• The analogue clock widget is butt-ugly to my eyes. I recognize that tastes vary, but still. If there’s anyone graphically-gifted out there who will produce a really beautiful and functional anaclock widget, I hereby promise to become a partisan for it both inside and outside Google.

  • The new unlock thingie, drag-the-green-strip-across-the-screen, feels awkward to me. So what I did was turn on the nine-dots security pattern and actually found that easier on my fingers, not to mention safer. Anything that encourages safe behavior is a good thing so maybe this is a plug not a gripe. Hmm.

    The phone-answering gesture is identical: Drag the green stripe across the screen. Maybe the joints in my thumb are unusual, but I often have to try a couple of times to pick up a phone call.

  • Maybe I’m imagining this, or maybe I’ve just been having bad luck with the telephone companies lately, but it seems to me that the N1 isn’t the best-sounding Android ever. The reception and signal strength and reliability are fine, it’s just that I seem to think my loved ones’ voices sounded sweeter in my ears on the previous phone.

Wrap-Up · I’m pretty sure that the Nexus One would make almost anyone, geek or civilian, happy. It’s not the “ultimate phone”, because there are multiple vendors in this space and they’re mostly all really smart, and next year’s hot phone, whatever it is, will be better.

But right now, the N1/Android 2.1 combo is in a really sweet spot.



Contributions

Comment feed for ongoing:Comments feed

From: CarlB (Mar 19 2010, at 03:07)

Thanks for the fun read.

Just a few thoughts...

I agree something down the road in the near future with a Keyboard would be great.

A good way to programm Android for those of us who are not Java fans would be fantastic. There appear to be a number of folks who would like to use GO-language on Android, but even though there is a compiler for ARM, nobody is recommending it yet. Ruby might be nice, if it performs decently.

I wonder if anyone is going to do an A-phone with the Dual core Snapdragon, I bet there would be some buyers...

Oh and the storage restriction for installing applications needs to be fixed really fast...

There are a lot of people in Europe waiting to be able to buy a Nexus One or comparable phone, if you want to UP your sales figures then there is a lot of potential there...

What about an MP3 Music-Store? A cooperation with one... whatever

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From: Niklas J (Mar 19 2010, at 05:11)

Sounds delightful. Can't wait to get one when Google decides to open for the broad European market (outside UK that is).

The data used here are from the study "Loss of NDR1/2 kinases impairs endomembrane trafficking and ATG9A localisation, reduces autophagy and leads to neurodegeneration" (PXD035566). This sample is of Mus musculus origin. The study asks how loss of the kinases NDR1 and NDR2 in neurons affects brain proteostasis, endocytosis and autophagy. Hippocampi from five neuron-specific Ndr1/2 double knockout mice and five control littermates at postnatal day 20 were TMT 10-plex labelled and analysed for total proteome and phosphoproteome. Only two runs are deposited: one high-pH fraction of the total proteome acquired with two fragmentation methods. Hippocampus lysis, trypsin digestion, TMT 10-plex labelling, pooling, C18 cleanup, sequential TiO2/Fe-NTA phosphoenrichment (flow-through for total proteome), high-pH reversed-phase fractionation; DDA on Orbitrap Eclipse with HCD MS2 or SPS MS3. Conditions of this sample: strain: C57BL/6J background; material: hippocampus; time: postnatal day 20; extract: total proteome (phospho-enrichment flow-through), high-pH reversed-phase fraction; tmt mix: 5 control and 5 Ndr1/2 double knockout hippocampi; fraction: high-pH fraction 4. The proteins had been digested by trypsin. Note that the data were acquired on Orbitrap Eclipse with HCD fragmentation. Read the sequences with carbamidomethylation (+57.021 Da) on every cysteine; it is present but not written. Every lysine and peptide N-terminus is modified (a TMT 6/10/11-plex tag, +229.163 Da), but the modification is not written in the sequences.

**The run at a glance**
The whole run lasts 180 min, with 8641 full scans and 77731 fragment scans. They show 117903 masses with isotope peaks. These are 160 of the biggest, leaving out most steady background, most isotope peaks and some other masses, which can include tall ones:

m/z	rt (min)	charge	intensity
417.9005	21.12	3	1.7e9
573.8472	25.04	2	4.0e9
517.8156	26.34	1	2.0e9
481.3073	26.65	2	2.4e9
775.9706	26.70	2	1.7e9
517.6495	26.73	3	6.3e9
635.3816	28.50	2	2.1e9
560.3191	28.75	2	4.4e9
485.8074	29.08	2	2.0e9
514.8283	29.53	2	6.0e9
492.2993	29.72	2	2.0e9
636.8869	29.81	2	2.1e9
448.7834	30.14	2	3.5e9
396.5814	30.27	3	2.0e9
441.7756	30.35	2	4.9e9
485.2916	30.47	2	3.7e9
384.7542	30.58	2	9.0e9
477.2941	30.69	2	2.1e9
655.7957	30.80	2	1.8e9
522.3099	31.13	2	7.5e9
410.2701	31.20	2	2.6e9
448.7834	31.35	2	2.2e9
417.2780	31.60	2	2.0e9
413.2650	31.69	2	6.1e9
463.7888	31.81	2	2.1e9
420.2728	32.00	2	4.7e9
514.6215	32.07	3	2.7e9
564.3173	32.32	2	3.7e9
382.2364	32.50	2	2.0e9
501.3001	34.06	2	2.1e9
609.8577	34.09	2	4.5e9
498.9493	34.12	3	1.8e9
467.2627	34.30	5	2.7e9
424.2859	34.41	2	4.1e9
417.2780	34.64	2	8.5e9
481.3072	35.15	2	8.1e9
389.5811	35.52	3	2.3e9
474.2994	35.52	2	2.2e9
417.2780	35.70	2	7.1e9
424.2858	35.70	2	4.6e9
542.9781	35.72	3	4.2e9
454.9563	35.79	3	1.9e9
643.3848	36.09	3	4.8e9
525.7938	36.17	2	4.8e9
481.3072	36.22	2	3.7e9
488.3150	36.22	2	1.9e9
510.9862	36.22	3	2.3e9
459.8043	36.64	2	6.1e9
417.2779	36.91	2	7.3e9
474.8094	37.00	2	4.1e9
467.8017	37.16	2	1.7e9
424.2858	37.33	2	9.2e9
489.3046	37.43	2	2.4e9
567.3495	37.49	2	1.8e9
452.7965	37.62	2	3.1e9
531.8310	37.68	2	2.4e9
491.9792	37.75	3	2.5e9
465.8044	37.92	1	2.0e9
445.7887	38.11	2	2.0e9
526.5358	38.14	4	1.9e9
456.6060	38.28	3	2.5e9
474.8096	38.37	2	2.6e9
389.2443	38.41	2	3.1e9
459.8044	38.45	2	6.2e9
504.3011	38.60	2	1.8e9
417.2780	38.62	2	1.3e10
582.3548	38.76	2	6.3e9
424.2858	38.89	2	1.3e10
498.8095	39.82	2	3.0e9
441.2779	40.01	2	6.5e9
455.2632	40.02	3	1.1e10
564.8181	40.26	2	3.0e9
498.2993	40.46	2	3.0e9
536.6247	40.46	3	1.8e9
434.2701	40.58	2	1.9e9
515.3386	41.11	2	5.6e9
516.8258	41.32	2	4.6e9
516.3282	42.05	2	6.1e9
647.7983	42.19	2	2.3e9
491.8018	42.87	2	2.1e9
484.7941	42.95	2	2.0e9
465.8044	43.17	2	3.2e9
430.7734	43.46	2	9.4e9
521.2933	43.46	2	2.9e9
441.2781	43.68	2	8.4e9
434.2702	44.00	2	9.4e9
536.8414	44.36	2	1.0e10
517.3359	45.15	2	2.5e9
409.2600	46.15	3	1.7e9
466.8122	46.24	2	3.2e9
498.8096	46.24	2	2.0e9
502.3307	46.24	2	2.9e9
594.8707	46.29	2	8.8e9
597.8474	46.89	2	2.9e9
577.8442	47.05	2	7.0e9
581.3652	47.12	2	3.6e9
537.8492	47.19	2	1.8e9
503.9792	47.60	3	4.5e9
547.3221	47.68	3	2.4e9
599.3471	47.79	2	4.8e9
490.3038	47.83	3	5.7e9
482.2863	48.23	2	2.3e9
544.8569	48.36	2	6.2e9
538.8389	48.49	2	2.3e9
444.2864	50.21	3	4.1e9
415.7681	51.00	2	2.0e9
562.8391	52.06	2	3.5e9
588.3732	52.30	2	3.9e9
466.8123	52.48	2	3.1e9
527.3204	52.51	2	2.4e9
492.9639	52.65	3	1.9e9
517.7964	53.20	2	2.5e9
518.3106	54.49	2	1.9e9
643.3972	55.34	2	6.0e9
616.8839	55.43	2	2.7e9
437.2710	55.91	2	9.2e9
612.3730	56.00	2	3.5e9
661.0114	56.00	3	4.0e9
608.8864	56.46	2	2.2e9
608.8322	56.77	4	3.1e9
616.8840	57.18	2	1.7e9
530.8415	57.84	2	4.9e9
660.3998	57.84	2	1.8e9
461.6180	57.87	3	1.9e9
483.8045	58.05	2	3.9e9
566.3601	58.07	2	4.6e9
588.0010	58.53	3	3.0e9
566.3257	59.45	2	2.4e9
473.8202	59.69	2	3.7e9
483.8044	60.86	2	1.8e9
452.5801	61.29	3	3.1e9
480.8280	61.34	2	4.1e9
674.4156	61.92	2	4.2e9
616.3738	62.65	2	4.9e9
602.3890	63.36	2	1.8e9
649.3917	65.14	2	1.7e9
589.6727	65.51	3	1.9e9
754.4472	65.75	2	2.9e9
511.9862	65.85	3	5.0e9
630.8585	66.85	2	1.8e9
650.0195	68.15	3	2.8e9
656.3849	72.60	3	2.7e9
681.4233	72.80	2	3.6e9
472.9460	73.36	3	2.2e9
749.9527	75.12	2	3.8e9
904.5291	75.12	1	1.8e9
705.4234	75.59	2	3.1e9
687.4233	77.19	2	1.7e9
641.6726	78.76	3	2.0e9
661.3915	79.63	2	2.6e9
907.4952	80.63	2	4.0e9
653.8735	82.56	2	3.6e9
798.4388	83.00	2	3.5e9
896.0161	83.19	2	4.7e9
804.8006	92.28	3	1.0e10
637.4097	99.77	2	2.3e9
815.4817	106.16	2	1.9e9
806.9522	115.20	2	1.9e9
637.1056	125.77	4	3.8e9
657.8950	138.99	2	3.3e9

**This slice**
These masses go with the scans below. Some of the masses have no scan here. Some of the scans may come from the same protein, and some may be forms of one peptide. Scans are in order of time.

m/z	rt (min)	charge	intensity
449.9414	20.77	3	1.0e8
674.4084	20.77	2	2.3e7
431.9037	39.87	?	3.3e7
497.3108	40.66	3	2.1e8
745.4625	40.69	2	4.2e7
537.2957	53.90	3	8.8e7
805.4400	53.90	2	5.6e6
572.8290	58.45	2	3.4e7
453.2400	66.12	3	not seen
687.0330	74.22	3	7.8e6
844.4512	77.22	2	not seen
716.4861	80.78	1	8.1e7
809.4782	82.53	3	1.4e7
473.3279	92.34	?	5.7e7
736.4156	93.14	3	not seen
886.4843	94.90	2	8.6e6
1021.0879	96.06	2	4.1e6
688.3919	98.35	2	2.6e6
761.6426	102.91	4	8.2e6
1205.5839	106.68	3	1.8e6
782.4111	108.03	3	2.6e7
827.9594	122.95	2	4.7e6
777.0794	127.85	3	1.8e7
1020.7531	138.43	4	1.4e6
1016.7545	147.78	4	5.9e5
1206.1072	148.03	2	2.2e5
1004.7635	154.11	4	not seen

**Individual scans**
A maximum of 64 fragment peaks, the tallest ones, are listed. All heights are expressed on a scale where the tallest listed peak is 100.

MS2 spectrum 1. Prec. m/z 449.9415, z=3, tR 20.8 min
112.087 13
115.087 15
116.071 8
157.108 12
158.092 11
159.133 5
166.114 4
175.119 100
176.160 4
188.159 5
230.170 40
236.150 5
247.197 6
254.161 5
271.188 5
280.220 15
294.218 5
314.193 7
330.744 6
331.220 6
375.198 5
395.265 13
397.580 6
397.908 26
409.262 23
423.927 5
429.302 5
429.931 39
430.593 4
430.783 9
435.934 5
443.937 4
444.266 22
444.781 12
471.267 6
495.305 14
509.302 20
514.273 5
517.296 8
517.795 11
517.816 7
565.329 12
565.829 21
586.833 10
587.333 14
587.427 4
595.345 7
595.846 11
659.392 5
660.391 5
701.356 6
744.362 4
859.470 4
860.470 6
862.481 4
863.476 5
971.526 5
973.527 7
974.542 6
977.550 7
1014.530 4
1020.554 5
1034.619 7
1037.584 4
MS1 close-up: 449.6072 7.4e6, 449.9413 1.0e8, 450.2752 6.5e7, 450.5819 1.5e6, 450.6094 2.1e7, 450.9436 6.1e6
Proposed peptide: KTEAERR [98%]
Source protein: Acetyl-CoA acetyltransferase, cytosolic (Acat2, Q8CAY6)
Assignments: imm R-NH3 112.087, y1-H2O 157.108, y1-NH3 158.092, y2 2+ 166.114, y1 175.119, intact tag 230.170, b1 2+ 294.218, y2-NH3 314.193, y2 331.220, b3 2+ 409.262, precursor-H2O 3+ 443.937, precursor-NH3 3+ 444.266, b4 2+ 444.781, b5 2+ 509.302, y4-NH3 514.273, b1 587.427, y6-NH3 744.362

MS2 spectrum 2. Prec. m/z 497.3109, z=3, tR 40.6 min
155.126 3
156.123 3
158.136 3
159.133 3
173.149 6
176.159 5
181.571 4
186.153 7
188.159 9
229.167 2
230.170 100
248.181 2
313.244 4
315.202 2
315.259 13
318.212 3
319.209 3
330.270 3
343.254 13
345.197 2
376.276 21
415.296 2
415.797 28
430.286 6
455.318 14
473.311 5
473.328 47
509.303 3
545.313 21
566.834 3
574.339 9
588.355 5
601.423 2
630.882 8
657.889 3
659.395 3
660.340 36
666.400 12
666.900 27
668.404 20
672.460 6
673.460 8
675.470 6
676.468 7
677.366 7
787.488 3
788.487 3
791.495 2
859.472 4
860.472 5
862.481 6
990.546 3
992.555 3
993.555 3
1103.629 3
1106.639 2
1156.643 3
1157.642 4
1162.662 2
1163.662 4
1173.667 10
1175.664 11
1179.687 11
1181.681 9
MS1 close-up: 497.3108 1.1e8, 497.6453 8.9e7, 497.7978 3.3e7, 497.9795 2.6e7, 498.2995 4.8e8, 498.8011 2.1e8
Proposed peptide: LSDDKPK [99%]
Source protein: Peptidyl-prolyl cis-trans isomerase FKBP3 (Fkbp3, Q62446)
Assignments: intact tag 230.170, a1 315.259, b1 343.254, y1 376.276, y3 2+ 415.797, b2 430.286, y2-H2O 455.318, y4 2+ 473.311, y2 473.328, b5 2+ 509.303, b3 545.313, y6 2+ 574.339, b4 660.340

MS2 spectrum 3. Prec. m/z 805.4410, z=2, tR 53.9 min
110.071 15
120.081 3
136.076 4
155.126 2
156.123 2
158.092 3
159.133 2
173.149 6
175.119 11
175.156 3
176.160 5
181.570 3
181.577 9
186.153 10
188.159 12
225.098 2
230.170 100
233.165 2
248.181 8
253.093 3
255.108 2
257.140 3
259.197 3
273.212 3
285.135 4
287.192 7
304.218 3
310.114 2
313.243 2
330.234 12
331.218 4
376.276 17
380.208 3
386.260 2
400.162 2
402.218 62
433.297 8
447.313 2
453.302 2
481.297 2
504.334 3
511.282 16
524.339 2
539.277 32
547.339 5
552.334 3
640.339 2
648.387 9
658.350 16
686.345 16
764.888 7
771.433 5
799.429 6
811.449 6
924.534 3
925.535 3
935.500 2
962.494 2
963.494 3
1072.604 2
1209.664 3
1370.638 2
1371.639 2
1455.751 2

You don't happen to have some "secret" release date? (spring 2010 isn't good enough) :-)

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From: Bruce (Mar 19 2010, at 06:31)

I quite like my N1, but one obvious big picture user-oriented gripe is the fact there's a different "Nexus One" phone for every damned carrier. I'd MUCH prefer to be able to buy a single product and have it "just work" on any carrier I want. In the mid-to-long term, this is clearly something Google and its partners (HTC in this case) need to figure out.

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From: Mark Mascolino (Mar 19 2010, at 08:20)

I have the same problem with the answer screen swipe. As for Twitter clients, you should check out Seesmic. I've grown to like that better than Twidroid and Tweetcaster.

If you really want to add something simple that will improve your phone use: Gesture Search. Dead simple and works great.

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From: Tom (Mar 19 2010, at 10:12)

I love my Nexus One (only in part because Google gave it to me for nothing!), but it's not perfect. I'd probably go as far as saying that it's the most perfect phone I know of. The iPhone's great for my non-technical immediate family, and I have my doubts that they'd be quite so comfortable getting around the Android OS.

But for me, and the countless number of people who took the time jailbreak their iPhones, I think this phone is top-drawer. For people who aren't yet quite prepared to put up with the odd technical hiccup (Launcher occasionally crashes, Gallery doesn't always show photo's you've only just taken and so on http://code.google.com/p/android/issues/list), Android won't be their cup of tea just yet. This is coming from the guy who didn't think the iPhone would catch on.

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From: AlfredC (Mar 19 2010, at 12:54)

Which phone carrier are you using? Just wondering how the Nexus performs on AT&T 3G network.

Thanks!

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From: Matt (Mar 19 2010, at 15:51)

Hi Tim, any thoughts on battery?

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From: Matt (Mar 19 2010, at 16:17)

Tim - By the way, your point about wanting a physical keyboard and the DROID not hitting the mark is spot-on. As of now there's no Android 2.x phone with a reasonable keyboard.